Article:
burma ends decades-old ban on public gatherings of more than five people

by Tim Phillips

In 1988, a military junta took power in Burma after crushing protests. On the day the junta took over, it issued an order banning public gatherings of more than five people. State media reported today that Burma’s new government has ended that 25-year-old ban. According to an Associated Press article,

The order had been applied selectively as a tool to crush dissent against the military regimes that held sway until the elected government of President Thein Sein took office in 2011. … The junta used many catch-all or vaguely defined orders and laws as a means of suppressing dissent, and courts generally handed out stiff sentences, sending thousands of political prisoners into jails around the country. Most have been freed under amnesties promulgated by Thein Sein.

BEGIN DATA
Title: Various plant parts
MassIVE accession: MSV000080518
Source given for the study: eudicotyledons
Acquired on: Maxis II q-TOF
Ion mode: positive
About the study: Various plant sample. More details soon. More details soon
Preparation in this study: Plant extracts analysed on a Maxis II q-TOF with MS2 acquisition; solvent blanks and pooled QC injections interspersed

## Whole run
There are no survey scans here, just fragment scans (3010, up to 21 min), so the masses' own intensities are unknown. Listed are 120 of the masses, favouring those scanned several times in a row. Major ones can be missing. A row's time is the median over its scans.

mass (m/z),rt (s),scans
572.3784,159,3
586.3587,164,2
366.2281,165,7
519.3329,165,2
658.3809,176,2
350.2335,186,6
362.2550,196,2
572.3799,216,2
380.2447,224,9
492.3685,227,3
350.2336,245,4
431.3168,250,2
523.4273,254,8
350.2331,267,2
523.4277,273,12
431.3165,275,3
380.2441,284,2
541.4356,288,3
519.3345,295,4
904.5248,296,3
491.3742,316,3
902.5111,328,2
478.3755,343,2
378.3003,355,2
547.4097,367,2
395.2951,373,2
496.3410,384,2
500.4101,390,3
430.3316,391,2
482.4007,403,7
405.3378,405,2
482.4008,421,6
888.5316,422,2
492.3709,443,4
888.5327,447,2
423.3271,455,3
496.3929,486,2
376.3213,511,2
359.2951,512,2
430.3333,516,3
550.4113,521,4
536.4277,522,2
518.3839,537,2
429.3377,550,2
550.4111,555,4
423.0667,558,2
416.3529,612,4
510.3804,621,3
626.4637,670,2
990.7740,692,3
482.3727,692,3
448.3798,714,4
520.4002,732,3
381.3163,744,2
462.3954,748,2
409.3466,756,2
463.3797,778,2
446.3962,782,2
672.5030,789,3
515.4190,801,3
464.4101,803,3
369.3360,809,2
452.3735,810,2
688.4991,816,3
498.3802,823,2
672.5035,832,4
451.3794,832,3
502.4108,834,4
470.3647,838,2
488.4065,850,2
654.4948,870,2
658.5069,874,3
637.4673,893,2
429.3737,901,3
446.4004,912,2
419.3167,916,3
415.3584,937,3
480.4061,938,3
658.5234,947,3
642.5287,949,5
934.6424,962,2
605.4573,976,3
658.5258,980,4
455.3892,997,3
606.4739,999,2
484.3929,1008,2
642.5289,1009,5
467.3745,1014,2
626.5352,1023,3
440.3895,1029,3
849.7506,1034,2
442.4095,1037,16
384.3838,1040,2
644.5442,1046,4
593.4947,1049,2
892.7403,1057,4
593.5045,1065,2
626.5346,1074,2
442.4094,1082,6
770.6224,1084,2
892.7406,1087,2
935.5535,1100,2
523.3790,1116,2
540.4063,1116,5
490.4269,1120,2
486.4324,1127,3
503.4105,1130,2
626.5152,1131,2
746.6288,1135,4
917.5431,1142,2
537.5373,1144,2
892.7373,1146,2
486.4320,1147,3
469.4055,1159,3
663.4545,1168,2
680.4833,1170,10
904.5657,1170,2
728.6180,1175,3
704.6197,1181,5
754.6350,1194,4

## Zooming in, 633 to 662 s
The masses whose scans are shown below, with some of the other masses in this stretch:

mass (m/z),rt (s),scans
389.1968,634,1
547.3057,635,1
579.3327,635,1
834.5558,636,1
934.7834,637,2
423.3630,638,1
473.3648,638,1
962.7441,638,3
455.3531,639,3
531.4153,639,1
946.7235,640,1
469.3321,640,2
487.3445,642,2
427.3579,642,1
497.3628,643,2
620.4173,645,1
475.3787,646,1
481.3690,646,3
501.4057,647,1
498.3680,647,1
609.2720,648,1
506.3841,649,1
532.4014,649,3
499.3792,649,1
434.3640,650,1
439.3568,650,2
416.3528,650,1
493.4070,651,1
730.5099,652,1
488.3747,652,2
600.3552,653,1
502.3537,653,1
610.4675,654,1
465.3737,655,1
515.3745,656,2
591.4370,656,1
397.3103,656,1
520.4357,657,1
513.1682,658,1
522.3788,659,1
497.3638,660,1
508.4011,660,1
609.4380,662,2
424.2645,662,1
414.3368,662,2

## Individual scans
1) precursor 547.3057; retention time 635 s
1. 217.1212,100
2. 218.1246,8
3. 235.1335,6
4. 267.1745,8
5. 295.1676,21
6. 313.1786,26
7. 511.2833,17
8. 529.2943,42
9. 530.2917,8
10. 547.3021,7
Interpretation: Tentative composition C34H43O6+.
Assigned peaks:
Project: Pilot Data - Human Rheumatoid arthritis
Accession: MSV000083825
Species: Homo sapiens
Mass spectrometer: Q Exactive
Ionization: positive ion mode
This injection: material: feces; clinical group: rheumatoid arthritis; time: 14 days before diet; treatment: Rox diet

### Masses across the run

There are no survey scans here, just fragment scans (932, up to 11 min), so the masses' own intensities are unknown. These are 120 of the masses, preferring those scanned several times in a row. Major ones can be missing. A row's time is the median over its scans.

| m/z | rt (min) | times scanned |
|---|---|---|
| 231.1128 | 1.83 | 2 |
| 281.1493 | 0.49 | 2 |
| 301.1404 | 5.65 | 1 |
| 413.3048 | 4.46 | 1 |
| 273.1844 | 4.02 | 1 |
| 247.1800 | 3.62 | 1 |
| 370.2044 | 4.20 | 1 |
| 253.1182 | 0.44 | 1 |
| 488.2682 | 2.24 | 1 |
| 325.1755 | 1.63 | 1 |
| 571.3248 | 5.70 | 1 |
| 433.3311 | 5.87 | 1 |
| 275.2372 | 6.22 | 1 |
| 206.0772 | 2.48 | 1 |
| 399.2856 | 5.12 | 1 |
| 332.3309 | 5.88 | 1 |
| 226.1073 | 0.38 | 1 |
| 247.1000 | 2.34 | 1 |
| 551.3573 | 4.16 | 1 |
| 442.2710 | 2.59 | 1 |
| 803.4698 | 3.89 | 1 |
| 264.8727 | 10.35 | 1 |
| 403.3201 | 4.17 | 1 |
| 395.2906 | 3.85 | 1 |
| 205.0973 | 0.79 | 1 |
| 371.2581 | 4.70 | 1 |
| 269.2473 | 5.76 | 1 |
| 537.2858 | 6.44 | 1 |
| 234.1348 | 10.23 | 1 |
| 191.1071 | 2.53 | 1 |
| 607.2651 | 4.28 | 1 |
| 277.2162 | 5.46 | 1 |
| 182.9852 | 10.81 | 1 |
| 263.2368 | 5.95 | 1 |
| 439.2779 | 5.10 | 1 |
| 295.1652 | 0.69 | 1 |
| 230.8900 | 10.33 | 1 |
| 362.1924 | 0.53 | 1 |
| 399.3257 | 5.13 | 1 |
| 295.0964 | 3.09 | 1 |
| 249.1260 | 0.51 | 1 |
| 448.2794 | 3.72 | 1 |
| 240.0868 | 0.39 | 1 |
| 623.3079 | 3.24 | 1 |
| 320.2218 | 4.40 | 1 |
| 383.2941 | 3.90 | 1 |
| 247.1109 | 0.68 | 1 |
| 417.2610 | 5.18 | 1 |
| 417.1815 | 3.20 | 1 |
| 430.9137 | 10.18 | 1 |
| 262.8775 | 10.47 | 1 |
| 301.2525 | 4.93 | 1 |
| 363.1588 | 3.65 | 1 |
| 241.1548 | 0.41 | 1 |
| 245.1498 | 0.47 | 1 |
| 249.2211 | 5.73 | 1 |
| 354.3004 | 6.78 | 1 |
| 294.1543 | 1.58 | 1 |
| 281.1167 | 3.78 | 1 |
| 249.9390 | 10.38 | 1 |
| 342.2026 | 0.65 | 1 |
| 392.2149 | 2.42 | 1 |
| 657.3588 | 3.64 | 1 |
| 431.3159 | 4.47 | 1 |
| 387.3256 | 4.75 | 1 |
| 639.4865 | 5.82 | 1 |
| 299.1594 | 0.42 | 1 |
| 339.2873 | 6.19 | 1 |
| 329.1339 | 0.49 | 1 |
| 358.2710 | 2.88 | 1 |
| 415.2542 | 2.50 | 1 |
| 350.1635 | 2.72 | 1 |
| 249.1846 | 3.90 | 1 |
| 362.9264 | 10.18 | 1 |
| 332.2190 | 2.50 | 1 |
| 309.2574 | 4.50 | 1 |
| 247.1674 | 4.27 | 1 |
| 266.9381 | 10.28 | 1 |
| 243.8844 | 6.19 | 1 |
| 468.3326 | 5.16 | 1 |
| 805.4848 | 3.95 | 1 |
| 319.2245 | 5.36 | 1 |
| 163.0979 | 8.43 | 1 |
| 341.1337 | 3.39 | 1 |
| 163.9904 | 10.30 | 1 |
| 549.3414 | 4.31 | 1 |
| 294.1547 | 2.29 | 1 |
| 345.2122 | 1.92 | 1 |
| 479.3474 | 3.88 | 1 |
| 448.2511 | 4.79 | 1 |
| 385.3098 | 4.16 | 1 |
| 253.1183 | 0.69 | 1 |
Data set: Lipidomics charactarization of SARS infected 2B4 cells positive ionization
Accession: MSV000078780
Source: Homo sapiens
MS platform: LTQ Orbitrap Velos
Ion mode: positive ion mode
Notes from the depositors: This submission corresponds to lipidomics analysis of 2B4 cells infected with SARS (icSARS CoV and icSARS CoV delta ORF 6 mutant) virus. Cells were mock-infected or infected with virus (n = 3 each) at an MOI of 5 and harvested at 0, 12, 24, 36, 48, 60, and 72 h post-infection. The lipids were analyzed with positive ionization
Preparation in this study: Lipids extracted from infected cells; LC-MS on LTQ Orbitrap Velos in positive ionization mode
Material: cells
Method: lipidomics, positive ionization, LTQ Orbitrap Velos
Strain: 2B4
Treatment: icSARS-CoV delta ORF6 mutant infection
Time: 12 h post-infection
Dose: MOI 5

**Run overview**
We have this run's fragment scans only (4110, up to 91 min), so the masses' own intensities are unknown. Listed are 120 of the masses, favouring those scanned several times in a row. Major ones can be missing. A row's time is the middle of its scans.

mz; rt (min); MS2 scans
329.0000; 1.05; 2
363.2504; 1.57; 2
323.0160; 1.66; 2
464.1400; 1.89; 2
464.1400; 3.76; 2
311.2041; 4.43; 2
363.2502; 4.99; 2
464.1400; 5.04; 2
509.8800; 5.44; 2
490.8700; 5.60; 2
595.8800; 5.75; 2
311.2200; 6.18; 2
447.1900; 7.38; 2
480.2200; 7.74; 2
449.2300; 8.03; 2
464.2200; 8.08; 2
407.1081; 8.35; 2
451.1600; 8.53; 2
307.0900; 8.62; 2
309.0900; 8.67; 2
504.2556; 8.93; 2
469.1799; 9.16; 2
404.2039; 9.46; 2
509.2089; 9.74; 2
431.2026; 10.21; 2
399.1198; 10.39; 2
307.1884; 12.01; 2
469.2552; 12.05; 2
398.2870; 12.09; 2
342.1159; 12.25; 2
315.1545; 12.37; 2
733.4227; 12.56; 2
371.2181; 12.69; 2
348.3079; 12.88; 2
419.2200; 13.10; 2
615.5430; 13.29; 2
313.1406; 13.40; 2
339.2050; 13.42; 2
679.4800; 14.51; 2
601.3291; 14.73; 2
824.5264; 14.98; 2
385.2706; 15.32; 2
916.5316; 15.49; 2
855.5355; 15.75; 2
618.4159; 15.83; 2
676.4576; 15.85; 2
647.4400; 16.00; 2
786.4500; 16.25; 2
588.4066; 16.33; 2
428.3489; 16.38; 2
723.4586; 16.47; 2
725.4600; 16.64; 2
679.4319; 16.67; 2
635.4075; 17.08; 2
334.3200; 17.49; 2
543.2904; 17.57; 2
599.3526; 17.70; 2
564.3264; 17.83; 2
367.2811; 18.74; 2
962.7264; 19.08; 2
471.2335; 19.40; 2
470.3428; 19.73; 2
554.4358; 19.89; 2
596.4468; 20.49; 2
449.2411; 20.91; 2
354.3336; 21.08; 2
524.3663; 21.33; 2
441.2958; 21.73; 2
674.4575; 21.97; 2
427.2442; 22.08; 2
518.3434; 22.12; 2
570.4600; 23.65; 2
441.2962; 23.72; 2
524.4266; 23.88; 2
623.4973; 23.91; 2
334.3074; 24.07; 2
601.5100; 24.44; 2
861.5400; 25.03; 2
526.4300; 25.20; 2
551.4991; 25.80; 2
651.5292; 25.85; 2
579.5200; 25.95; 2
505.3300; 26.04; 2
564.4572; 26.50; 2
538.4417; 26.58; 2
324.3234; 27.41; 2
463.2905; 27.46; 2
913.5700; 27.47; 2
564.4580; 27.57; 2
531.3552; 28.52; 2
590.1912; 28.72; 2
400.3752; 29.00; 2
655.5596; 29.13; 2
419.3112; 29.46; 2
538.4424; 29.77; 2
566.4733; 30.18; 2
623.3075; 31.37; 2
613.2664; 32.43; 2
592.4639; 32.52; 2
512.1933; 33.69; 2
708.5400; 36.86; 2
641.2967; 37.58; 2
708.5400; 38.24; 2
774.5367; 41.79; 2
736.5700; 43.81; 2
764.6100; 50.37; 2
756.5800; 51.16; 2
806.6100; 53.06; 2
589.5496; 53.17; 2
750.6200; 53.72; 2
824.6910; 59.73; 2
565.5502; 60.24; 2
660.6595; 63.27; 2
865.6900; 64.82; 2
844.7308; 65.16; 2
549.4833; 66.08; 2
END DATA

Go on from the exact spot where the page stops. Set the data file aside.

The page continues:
Unjust laws continue to exist. As Henry David Thoreau asked in On Resistance to Civil Government (1849), “shall we be content to obey them, or shall we endeavor to amend them, and obey them until we have succeeded, or shall we transgress them at once?” Susan B. Anthony answered Thoreau’s question on July 3, 1873, after a judge found her guilty of attempting to vote:

Does your honor suppose that we obeyed the infamous fugitive slave law which forbade to give a cup of cold water to a slave fleeing from his master? I tell you we did not obey it; we fed him and clothed him, and sent him on his way to Canada. So shall we trample all unjust laws under foot.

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